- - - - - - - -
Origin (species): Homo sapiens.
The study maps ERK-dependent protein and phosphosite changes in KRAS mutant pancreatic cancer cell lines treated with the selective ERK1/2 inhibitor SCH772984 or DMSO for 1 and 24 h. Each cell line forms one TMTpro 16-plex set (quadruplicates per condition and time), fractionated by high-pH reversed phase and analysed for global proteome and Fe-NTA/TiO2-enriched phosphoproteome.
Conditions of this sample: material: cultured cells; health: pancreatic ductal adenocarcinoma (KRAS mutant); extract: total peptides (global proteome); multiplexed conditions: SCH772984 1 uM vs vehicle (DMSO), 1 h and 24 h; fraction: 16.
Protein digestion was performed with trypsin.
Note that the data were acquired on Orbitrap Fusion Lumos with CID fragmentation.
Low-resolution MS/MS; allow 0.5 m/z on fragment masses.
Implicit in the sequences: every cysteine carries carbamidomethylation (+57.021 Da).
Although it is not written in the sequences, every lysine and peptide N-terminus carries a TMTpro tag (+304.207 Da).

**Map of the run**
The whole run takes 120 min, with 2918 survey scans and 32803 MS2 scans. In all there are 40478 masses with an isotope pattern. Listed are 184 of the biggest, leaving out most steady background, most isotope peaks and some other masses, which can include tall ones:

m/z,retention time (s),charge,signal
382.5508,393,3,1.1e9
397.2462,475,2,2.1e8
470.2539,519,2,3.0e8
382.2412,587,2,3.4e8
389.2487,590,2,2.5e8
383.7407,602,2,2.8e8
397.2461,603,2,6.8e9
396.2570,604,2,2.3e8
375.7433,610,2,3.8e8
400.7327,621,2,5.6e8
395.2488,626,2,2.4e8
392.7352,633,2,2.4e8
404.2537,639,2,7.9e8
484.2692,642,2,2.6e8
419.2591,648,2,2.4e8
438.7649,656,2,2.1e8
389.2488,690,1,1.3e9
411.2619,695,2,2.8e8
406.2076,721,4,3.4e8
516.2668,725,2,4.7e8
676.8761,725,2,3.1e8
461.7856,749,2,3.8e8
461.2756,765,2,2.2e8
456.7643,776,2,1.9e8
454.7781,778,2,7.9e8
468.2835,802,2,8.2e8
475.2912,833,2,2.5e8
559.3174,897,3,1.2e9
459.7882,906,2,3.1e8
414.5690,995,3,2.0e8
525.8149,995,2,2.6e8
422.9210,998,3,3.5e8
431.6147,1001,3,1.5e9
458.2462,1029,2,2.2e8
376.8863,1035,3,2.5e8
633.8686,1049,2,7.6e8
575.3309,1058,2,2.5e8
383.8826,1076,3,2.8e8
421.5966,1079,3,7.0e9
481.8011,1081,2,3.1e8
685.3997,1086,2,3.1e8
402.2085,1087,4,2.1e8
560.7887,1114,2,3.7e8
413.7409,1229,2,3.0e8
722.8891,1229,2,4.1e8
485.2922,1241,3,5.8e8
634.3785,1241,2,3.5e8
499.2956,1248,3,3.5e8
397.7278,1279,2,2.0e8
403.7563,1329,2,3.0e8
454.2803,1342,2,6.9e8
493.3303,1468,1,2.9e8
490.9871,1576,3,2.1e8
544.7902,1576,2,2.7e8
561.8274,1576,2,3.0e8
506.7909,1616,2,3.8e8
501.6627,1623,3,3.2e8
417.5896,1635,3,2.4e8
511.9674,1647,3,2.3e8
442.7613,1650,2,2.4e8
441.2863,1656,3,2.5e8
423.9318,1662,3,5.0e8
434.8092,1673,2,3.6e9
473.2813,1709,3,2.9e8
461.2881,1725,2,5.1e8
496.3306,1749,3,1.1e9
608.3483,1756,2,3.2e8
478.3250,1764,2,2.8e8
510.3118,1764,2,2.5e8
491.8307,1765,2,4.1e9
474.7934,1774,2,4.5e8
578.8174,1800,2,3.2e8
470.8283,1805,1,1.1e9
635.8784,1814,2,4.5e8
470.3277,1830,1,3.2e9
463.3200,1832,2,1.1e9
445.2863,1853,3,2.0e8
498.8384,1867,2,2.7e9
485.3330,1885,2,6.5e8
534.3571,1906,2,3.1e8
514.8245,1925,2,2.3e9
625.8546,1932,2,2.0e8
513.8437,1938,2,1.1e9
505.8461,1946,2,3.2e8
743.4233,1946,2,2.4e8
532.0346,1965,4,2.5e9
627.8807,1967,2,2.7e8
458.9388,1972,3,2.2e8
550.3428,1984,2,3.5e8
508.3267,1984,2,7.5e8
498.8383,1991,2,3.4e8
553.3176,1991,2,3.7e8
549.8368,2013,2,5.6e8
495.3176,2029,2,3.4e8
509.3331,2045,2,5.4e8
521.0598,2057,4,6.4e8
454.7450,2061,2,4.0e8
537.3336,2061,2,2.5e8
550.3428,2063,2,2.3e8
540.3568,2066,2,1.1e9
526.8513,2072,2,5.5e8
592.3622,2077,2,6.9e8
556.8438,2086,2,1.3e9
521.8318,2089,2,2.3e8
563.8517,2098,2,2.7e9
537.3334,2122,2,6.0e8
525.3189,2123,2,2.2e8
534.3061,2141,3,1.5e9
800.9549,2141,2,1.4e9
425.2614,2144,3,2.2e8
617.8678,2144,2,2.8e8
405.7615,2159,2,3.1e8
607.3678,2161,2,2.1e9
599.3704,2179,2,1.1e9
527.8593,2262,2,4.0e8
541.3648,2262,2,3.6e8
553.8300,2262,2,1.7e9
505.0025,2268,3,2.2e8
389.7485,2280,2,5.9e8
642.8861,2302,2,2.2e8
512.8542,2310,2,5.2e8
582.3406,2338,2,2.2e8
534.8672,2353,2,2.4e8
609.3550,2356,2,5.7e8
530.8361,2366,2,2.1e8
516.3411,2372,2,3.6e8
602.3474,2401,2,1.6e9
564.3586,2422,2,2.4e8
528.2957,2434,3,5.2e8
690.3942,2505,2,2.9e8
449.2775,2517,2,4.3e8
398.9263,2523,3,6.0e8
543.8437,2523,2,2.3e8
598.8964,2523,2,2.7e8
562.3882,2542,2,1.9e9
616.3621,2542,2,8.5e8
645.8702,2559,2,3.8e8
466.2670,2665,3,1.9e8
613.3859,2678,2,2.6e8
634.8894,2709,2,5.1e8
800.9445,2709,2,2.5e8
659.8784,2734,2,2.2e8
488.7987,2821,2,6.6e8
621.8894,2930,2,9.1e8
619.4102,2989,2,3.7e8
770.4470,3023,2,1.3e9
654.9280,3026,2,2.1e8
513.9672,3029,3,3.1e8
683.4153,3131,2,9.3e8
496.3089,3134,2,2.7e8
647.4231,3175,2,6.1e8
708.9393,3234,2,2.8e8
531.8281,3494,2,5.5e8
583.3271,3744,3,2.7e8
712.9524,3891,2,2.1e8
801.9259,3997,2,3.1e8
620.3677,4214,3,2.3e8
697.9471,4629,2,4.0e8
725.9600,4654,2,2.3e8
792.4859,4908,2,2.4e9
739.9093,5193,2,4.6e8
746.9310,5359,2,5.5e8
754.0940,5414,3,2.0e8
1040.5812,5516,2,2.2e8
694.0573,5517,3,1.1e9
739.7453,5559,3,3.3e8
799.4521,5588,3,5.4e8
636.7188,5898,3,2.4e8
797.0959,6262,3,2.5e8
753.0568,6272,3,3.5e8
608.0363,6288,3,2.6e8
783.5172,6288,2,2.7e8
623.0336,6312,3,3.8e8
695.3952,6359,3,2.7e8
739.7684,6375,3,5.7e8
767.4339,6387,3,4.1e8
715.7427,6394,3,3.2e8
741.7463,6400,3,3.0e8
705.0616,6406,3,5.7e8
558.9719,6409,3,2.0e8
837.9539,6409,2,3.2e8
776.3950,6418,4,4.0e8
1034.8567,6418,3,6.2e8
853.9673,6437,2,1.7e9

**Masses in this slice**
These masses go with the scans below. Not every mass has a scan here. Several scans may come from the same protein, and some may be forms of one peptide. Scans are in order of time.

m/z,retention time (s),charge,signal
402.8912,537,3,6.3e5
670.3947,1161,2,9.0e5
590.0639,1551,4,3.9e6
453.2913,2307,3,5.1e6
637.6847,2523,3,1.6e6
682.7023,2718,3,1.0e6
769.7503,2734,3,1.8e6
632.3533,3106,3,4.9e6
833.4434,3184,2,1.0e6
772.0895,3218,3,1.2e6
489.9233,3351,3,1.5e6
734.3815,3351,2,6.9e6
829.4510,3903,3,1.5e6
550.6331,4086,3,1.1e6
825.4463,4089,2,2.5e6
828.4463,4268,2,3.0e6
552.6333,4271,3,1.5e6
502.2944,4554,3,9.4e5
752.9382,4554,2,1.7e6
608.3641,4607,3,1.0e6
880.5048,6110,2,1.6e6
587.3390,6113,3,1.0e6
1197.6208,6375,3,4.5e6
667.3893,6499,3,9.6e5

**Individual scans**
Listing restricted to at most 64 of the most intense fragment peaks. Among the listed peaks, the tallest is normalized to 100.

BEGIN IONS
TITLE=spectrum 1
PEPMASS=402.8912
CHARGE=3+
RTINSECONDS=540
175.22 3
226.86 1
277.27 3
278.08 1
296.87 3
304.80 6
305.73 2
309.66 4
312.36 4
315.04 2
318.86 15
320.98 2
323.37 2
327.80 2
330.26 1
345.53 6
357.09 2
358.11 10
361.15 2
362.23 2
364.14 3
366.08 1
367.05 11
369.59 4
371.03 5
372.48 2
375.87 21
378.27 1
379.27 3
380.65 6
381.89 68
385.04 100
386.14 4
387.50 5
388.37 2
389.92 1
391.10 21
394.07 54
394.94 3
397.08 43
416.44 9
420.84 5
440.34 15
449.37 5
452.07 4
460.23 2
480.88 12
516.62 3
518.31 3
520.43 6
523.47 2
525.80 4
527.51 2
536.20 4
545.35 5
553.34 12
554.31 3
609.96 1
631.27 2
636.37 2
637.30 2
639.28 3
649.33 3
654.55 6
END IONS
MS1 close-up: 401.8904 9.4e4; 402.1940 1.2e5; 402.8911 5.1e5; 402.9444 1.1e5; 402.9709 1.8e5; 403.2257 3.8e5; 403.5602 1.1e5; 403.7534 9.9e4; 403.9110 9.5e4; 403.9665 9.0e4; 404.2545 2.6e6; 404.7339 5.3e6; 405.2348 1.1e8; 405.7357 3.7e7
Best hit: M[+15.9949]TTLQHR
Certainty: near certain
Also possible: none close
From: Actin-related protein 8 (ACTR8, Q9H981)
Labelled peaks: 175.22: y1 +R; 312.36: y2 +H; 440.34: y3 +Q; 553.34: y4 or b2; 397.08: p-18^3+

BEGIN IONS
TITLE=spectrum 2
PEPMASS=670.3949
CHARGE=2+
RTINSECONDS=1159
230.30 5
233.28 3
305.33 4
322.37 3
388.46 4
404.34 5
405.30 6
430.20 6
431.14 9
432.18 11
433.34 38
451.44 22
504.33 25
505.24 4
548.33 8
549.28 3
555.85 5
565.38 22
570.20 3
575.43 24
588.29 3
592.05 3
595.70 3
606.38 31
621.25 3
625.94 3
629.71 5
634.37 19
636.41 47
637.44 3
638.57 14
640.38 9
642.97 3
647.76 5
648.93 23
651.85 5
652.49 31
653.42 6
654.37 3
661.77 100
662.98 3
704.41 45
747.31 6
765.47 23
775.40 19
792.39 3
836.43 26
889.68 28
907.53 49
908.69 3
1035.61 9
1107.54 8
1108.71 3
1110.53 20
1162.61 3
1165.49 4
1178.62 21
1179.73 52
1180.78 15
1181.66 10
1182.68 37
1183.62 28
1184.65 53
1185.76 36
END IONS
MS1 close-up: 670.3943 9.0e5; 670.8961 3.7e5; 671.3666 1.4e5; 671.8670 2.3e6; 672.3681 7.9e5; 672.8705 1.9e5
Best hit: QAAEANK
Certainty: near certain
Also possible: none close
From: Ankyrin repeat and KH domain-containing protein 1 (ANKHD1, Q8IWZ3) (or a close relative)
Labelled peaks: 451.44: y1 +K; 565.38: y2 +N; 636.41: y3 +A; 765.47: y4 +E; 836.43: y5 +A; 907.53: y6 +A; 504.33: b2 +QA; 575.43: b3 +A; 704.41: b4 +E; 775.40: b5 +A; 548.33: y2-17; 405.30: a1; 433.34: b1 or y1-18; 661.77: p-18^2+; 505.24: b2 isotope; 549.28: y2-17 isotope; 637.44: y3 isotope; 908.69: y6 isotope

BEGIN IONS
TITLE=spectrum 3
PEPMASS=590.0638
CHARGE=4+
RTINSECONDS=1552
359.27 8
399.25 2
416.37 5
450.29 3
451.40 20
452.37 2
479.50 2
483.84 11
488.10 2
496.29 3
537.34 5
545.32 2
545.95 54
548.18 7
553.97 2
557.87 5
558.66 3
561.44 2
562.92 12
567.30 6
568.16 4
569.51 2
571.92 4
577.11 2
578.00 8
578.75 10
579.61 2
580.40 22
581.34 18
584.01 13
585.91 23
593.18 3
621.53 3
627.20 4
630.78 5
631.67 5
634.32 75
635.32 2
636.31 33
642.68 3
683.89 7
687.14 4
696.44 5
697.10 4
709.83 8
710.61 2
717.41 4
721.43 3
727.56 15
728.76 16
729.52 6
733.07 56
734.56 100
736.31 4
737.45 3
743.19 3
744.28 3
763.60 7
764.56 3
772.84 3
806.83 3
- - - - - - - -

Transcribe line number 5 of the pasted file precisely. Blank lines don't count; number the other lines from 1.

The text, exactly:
Note that the data were acquired on Orbitrap Fusion Lumos with CID fragmentation.